AAMI News December 2017
Researchers Probe Retail Security Systems’ Effects on Pacemakers
An example of a storefront entrance containing a concealed EAS floor system and seating near the system.
When people with an implanted life-critical medical device, such as a pacemaker, pass through a field produced by electronic surveillance equipment at their favorite store, can they be sure that their medical device will not be adversely affected?
Ralph M. Herkert, director of the Medical Device Test Center at the Georgia Tech Research Institute (GTRI) in Atlanta, is working with manufacturers to help answer that question and improve the design of both the medical devices and the electronic article surveillance (EAS) systems that they pass through. Herkert presented his most recent findings on the interactions between cardiovascular implantable electronic devices (CIEDs) and electronic security gates during a Nov. 9 meeting of AAMI’s Committee on Cardiac Rhythm Management Devices.
Customers pass through EAS systems—often seen as pillars on either side of a store’s entrance—nearly every time they go shopping. For retailers, these systems help ensure that unpurchased merchandise doesn’t leave the store. For people with a CIED, these systems are a potential risk.
“Electromagnetic emissions from technologies that surround us can produce interference and/or compatibility issues with implanted and external medical devices,” Herkert said.
Herkert’s team previously found that pedestal EAS systems can affect the function of cardiac devices, even causing those devices to administer a shock. Since 2000, the Food and Drug Administration (FDA) has advised patients with a CIED to “Don’t Lean—Don’t Linger” around EAS gates. However, only about half of people with pacemakers and implantable defibrillators know that, according to some physicians. Even those who do know about the FDA’s guidance may not be aware that many retail locations are moving toward concealed EAS systems, which are usually hidden underneath the floor. Herkert and his team are working with EAS system and medical device manufacturers to better understand the effects when security systems are concealed.
Previous tests of hidden EAS systems showed no effect on medical device function, in part because the patient is not expected to get very close to an under-the-floor EAS antenna. However, in his lab, Herkert developed new tests to see if concealed EAS systems would affect a medical device when people find themselves in a “worst-case scenario,” where the device is in a maximum sensitivity mode, individuals are extremely close to a concealed system, and the device with its leads is more parallel to the system’s coils.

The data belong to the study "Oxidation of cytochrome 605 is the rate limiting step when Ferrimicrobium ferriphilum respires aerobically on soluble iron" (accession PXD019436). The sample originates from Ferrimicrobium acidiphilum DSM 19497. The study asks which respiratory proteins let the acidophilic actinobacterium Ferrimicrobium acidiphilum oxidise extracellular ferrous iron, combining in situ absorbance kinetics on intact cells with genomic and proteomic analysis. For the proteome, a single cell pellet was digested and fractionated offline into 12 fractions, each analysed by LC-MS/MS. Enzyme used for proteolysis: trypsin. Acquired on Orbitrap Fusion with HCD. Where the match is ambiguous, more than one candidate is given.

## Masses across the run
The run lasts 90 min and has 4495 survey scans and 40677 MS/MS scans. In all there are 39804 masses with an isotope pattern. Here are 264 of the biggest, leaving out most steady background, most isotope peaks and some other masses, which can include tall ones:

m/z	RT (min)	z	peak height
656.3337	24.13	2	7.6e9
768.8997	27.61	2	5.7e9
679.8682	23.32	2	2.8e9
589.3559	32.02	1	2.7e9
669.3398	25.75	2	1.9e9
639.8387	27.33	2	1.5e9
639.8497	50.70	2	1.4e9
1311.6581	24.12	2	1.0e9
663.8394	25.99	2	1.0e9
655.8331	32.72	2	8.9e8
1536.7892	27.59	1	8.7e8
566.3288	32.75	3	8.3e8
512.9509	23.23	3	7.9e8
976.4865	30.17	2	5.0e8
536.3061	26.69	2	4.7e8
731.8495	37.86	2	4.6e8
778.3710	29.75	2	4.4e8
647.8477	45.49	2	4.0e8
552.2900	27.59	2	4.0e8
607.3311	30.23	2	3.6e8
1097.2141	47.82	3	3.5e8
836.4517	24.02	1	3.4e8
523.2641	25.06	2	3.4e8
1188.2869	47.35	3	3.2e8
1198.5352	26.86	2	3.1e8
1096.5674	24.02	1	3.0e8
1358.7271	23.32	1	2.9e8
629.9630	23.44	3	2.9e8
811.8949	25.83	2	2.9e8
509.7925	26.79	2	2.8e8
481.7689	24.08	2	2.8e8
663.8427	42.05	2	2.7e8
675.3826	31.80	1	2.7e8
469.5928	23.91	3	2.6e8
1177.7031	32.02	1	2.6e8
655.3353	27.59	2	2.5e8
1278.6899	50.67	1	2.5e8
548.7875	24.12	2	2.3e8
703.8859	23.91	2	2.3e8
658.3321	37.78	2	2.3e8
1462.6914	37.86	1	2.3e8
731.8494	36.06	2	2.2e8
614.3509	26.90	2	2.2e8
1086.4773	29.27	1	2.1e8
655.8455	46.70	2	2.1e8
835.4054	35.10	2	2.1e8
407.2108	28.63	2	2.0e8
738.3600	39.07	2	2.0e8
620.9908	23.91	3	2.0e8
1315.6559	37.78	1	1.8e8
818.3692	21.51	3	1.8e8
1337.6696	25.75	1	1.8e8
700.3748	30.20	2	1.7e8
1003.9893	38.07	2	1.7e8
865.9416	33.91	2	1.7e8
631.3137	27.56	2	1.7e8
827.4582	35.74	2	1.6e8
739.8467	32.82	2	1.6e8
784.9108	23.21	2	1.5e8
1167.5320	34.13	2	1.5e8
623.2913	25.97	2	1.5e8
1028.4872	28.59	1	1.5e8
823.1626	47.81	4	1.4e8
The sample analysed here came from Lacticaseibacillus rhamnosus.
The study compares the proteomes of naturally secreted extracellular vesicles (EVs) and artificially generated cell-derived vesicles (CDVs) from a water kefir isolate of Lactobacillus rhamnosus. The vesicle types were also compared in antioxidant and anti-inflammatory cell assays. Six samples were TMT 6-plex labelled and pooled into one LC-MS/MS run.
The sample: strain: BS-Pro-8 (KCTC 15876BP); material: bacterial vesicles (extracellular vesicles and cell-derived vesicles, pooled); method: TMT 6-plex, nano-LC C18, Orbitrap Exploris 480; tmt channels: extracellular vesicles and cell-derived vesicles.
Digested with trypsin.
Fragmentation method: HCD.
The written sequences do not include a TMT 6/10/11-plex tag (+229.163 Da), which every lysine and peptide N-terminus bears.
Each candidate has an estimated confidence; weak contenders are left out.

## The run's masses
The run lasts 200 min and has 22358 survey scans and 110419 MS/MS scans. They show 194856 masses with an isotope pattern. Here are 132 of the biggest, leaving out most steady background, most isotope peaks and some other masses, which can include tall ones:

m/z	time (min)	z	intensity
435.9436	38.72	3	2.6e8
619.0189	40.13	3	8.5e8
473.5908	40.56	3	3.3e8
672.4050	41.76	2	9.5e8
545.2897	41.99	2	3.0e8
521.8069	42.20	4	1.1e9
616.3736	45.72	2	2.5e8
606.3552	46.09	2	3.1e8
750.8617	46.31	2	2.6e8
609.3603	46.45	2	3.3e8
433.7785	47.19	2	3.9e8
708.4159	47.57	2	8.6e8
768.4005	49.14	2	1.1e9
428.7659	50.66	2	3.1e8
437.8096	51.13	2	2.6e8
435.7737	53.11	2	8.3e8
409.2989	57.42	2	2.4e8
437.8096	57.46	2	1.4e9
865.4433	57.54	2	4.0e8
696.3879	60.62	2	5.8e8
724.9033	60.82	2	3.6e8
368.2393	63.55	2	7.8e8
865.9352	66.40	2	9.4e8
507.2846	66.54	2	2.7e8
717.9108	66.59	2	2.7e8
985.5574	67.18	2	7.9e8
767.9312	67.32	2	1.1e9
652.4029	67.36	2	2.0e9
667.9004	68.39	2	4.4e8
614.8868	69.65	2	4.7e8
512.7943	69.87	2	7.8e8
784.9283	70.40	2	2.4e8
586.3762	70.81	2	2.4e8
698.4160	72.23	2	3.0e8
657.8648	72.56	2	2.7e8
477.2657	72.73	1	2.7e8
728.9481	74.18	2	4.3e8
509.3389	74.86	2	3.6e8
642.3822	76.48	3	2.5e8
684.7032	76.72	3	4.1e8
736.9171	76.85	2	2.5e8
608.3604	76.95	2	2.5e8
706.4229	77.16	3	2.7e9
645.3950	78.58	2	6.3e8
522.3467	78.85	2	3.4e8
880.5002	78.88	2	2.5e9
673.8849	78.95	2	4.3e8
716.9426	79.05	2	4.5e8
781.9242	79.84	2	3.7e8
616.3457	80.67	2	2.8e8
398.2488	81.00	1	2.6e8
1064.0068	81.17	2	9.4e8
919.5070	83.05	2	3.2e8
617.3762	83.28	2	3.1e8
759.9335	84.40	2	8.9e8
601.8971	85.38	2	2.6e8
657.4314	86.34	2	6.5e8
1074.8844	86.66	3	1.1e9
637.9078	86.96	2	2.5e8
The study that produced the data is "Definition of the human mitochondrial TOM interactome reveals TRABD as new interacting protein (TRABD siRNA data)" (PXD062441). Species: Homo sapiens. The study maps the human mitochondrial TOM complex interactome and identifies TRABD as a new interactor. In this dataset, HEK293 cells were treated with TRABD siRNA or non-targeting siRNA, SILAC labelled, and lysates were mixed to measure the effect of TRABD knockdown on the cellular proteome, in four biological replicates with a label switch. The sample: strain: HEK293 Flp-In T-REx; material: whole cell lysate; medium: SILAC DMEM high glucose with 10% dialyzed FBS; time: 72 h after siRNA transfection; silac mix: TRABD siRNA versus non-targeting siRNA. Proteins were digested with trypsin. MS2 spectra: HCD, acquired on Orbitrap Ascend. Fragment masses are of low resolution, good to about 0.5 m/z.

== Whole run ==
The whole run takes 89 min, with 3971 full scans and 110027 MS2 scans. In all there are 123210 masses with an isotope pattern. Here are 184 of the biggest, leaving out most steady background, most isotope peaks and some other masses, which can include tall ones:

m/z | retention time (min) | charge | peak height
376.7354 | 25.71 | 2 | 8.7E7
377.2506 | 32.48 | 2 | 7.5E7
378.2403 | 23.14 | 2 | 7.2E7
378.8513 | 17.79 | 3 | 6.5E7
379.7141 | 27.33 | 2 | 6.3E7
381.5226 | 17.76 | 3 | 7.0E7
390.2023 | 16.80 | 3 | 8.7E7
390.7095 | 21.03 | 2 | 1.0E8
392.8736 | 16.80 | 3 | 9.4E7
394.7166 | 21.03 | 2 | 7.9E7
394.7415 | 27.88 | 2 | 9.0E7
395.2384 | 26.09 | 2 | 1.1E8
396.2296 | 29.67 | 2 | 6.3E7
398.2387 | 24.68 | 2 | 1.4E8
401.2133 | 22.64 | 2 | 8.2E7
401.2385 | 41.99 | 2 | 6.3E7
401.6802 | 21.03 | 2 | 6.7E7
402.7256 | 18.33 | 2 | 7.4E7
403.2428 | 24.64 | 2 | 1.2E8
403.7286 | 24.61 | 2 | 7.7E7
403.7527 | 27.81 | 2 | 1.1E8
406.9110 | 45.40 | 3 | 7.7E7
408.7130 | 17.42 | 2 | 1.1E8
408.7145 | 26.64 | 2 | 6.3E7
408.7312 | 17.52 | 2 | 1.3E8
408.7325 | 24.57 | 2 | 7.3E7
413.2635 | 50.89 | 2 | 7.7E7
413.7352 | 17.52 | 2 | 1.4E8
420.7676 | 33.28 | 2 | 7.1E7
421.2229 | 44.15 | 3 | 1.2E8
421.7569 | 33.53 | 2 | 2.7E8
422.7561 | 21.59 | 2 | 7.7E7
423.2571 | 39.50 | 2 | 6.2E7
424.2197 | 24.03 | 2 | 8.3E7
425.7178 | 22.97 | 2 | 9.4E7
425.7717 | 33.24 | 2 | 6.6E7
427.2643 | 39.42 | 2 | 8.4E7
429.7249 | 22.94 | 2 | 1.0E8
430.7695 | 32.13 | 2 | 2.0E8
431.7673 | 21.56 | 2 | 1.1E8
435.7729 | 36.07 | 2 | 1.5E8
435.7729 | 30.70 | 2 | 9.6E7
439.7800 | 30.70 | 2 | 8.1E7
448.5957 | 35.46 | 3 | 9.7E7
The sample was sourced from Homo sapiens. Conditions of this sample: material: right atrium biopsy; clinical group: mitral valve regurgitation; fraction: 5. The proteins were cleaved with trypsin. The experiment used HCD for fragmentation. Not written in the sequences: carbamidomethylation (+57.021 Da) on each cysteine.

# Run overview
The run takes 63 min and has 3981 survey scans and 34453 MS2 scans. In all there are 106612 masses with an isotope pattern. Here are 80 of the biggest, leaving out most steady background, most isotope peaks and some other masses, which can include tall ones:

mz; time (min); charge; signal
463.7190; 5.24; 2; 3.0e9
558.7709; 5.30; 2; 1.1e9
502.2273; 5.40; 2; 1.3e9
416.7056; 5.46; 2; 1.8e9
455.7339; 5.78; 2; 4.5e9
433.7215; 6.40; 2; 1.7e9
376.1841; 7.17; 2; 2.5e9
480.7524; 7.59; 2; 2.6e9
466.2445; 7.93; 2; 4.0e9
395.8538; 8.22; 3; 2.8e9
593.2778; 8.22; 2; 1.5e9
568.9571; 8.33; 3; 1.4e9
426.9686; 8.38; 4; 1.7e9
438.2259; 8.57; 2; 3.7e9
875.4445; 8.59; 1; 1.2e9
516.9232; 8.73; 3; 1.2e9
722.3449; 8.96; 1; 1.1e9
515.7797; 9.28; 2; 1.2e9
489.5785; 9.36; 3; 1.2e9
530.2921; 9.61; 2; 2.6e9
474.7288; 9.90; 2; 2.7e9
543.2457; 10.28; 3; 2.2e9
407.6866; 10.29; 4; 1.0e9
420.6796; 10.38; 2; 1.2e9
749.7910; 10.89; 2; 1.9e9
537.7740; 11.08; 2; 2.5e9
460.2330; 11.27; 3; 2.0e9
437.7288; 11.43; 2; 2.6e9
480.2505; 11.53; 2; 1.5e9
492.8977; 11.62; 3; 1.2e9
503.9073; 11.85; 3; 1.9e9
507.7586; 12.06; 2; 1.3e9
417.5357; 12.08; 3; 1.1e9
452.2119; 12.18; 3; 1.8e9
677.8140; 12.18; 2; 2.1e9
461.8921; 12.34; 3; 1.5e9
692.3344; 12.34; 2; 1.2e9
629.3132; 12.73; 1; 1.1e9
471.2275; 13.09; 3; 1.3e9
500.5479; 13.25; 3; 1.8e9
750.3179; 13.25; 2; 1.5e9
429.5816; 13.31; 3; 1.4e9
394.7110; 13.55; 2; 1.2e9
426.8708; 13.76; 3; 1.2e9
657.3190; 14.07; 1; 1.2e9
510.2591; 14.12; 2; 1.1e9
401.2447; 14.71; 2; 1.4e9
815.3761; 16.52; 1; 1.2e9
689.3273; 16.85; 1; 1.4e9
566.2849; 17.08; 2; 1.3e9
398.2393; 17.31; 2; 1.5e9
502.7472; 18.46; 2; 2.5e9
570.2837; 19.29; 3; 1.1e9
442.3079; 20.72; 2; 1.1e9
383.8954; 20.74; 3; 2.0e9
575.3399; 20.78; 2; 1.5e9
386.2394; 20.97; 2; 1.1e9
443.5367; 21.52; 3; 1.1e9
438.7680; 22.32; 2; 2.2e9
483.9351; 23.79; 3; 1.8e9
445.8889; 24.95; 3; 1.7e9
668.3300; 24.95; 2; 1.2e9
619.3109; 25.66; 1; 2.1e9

Although most people would not consider sitting on the ground of a department store lobby, interior designers are often putting seats and couches in just those locations, Herkert explained. That setup brings customers closer to the EAS system’s coils than was intended. There is also the possibility of a child with a CIED crawling across the store’s entrance.
To find the minimum safe distance in these situations, GTRI tested 31 devices provided by their manufacturers, of which about one-third were legacy devices. The team used a setup that suspended the EAS system in the air, and a simulated torso containing the medical device was moved near the system at different distances, angles, and orientations.
All of the devices showed a response to the floor system at some distance. Most current devices showed no effect until they were positioned about a foot away from the system. Some of the legacy devices were affected to a much greater extent, with some effects occurring when the devices were nearly three feet away from the EAS system. The consequences of these effects on the devices are still being analyzed.
“The data from our most recent tests with concealed systems is important for all stakeholders (e.g., patients, device and EAS manufacturers) because they help to determine the degree of risk for CIED patients who find themselves in worst-case scenarios where they may be at close distances to a concealed system and not know it,” Herkert said.
Herkert is continuing his work and is in discussion with representatives of the ISO 14117 working group, which studies the electromagnetic compatibility of CIEDs, to continue improving device designs.